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Multiplex Pan_lyssavirus/β-actin Real-time RT-PCR Assays for Rabies Diagnostics

Description:

Fast-Track proposals will not be accepted.
Number of anticipated awards: 1
Budget (total costs):
Phase I: up to $150,000 for up to 12 months
PROPOSALS THAT EXCEED THE BUDGET OR PROJECT DURATION LISTED ABOVE MAY NOT BE FUNDED.
Background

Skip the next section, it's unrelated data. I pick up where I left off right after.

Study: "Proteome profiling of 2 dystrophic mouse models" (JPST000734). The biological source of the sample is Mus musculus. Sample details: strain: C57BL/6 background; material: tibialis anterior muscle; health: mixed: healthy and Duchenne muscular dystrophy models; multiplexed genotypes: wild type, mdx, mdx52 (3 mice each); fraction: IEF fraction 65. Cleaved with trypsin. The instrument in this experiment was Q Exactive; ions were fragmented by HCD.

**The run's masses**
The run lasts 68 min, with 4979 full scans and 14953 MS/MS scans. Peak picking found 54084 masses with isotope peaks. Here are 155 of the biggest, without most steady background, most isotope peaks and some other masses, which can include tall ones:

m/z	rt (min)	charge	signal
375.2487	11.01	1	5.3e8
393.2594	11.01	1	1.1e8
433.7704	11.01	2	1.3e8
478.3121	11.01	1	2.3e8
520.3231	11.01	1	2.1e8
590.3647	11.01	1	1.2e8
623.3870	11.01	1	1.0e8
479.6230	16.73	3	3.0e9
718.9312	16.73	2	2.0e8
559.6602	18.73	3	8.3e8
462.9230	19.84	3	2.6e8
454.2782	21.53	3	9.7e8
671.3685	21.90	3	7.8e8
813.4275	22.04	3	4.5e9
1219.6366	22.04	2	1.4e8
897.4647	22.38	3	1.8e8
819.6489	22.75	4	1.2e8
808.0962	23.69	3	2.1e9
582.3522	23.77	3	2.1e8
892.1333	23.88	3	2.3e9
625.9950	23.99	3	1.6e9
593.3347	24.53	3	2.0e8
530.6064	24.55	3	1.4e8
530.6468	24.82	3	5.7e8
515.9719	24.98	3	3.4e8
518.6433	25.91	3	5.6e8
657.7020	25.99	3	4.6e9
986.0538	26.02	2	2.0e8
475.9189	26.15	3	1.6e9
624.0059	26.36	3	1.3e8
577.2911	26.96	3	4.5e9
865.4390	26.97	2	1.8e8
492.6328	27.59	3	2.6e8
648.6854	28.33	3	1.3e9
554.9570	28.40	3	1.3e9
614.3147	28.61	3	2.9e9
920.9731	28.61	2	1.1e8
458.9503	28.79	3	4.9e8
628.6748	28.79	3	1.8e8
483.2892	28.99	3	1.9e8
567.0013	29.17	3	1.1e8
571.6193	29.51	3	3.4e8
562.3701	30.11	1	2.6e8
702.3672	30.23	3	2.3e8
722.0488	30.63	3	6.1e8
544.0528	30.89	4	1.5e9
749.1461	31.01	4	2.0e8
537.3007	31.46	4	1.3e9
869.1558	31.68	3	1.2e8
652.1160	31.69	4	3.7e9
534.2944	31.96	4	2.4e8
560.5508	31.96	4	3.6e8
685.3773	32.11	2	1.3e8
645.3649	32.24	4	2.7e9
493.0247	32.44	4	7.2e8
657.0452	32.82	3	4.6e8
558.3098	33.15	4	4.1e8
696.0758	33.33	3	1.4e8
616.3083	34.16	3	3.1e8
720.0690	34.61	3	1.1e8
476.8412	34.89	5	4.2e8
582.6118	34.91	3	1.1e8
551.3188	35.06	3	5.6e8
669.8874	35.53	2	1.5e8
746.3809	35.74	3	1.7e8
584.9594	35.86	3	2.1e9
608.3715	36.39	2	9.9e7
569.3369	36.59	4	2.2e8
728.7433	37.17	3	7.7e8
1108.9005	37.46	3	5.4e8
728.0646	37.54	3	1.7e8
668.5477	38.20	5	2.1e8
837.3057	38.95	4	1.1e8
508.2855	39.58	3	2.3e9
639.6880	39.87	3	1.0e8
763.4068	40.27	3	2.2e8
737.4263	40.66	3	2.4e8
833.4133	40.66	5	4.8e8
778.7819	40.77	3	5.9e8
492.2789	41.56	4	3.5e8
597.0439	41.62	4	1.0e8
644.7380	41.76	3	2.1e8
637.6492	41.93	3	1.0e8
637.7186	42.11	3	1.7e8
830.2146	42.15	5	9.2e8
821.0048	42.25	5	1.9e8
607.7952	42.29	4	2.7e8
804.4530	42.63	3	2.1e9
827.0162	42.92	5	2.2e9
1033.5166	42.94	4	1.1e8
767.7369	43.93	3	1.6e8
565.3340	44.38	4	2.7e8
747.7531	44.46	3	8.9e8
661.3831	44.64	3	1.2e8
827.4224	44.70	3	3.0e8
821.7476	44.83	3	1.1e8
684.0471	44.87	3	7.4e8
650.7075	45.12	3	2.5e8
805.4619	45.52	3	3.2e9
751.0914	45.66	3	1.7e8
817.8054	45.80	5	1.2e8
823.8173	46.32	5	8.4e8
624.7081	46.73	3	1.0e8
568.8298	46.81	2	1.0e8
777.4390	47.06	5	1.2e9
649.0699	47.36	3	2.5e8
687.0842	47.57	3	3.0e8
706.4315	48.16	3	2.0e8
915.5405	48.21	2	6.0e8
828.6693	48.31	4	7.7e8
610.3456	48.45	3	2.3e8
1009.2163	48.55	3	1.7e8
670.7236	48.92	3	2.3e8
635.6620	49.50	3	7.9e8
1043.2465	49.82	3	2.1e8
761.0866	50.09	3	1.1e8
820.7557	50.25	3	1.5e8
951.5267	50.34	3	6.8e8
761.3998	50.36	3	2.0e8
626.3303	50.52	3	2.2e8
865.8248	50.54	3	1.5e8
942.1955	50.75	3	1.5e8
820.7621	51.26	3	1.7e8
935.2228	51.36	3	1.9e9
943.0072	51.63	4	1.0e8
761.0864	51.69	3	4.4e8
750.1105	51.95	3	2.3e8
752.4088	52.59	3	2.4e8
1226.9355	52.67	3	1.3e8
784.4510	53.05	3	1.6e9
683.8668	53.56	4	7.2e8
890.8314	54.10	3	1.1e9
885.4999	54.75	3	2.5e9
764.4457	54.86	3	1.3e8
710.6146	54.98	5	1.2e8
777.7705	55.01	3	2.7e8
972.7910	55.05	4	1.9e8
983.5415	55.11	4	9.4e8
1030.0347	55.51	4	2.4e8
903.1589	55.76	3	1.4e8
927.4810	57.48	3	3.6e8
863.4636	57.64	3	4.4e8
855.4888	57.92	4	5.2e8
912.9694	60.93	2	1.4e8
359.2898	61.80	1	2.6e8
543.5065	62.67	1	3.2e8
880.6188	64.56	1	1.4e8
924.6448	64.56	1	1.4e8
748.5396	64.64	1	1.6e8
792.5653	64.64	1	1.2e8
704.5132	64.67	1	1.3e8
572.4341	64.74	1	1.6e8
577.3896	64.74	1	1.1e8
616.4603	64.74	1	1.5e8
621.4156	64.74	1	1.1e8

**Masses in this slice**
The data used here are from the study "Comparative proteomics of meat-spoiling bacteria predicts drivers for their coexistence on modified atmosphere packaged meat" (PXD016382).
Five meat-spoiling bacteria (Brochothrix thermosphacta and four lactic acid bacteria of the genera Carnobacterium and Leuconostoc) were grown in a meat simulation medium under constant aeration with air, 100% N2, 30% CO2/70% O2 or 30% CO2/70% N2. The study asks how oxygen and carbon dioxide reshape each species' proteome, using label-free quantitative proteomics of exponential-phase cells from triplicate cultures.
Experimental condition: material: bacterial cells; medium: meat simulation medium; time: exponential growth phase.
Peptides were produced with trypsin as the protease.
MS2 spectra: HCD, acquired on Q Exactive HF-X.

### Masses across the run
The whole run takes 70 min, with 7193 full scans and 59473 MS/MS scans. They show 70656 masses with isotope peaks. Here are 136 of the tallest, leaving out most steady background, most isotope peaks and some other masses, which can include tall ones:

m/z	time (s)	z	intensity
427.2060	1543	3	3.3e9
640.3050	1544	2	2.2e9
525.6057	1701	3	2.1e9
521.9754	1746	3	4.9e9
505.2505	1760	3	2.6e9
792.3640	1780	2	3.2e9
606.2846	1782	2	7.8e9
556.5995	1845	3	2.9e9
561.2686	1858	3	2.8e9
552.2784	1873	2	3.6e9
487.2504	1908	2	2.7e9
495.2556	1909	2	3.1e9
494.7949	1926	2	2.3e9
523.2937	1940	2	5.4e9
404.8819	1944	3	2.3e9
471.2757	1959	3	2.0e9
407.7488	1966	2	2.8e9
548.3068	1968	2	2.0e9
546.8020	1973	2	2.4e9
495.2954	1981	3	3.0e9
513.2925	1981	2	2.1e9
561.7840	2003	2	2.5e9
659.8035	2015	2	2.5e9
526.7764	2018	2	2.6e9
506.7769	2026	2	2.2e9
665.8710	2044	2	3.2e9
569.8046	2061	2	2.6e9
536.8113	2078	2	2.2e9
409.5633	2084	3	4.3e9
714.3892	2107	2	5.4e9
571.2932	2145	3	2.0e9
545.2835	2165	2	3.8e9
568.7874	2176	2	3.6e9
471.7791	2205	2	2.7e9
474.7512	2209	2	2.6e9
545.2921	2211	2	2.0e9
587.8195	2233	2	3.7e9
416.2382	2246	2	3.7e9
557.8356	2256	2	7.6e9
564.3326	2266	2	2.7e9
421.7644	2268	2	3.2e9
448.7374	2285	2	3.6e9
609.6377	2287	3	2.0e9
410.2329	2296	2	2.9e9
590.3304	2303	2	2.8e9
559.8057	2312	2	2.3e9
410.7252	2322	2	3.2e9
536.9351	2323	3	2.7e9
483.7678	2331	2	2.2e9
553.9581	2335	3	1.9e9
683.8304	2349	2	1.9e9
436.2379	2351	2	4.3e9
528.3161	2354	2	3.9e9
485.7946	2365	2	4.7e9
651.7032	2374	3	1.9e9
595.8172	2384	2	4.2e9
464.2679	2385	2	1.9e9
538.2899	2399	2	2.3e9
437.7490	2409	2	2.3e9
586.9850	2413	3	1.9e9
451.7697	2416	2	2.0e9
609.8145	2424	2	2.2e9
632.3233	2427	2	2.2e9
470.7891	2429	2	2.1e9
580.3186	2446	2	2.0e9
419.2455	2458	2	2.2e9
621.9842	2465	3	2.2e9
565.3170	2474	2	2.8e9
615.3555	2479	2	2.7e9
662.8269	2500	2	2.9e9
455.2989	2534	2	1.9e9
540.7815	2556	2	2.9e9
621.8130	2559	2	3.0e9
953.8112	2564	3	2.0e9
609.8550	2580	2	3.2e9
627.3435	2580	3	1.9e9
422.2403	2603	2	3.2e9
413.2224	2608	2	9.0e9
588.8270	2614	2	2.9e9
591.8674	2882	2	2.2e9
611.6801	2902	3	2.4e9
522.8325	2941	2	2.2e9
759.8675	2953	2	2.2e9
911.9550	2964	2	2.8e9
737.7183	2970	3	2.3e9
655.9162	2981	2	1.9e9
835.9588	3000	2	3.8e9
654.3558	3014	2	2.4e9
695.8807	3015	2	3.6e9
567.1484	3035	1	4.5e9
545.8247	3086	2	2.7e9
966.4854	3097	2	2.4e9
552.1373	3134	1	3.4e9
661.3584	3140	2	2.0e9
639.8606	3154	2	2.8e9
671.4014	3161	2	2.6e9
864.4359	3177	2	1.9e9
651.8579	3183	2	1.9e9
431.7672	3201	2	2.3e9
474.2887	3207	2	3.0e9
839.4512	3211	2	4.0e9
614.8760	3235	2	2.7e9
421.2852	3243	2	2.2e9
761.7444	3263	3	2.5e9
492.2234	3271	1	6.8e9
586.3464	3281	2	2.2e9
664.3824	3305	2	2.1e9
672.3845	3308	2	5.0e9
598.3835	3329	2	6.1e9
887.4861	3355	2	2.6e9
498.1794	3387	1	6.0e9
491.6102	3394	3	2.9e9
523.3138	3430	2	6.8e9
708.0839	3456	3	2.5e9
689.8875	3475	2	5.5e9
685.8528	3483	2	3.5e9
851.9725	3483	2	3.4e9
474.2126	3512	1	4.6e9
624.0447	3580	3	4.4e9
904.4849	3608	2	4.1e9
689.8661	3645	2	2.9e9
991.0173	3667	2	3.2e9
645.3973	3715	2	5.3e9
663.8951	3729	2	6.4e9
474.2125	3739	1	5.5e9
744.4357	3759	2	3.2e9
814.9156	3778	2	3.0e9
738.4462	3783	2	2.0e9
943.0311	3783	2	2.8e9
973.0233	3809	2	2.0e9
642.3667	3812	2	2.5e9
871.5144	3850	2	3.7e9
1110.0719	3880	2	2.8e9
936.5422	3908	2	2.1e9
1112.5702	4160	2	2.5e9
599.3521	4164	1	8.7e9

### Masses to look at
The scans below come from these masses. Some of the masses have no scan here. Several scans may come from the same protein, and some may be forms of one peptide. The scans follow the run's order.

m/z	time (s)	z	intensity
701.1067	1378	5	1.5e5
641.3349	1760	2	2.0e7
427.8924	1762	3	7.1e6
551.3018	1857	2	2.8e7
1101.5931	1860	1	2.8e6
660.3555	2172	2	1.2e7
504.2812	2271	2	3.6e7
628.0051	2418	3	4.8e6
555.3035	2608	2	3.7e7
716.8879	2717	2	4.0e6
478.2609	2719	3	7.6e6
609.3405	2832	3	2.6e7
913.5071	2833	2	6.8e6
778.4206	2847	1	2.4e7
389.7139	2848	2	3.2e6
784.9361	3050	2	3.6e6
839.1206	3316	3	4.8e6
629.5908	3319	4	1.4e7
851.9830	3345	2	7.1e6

Rabies, caused by Rabies virus (RABV) and related lyssaviruses, is one of the most deadly zoonotic diseases responsible for up to 70,000 estimated human deaths worldwide each year. Rapid and accurate laboratory diagnosis of rabies is essential for timely administration of post-exposure prophylaxis in humans and control of the disease in animals. Currently, only the direct fluorescent antibody (DFA) test is recommended for routine rabies diagnostics. DFA is a rapid and sensitive method, but its accuracy depends on the quality of brain tissue, availability of high-quality anti-rabies diagnostic conjugates, accessibility to a fluorescence microscope and, most importantly, an experienced diagnostician. Reverse Transcription-Polymerase Chain Reaction (RT-PCR)-based diagnostic methods have been widely adapted for the diagnosis of other viral pathogens, but there is currently no widely accepted rapid real-time RT-PCR assay for the detection of all lyssaviruses. The CDC rabies molecular diagnostic team has developed and validated a new multiplex real-time RT-PCR assay named LN34, which uses a combination of degenerate primers and probes along with probe modifications to achieve superior phylogenetic breadth, while maintaining sensitivity and specificity. The primers and probes of the LN34 assay target the highly conserved non-coding leader region and part of the nucleoprotein (N) coding sequence of the lyssavirus genome to maintain assay robustness. The probes were further modified by locked nucleotides to increase their melting temperature to meet the requirements for an optimal real-time RT-PCR assay. The LN34 assay was able to detect all rabies-causing variants in a validation panel that included representative RABV isolates from most regions of the world and 13 additional lyssavirus species. The LN34 assay was successfully used for both ante-mortem and post-mortem diagnosis using over 200 clinical samples as well as field derived surveillance samples. An algorithm of using the LN34 assay for rabies diagnostics has been developed based on the international validation data. The algorithm also comprised of a beta-actin real-time RT-PCR assay to measure the quality of the sample tested. This combined assay represents a major improvement over previously published rabies-specific PCR or RT-PCR assays because of its ability to universally detect RABV and other lyssaviruses, its high throughput capability and its simplicity of use, which can be quickly adapted in a laboratory to enhance the capacity of rabies molecular diagnostics. The LN34 assay provides an alternative approach for rabies diagnostics, especially in rural areas and rabies endemic regions that lack the conditions and broad experience to run the standard DFA assay. Nevertheless, the cost of the assay will be an important factor for its adaptation both in US (rabies surveillances test more 100,000 samples each year) and developing countries. We are looking for a products to further combined the LN34/beta-actin real-time RT-PCR assays and reduce the reaction volume to simplify the assay cost and set-up.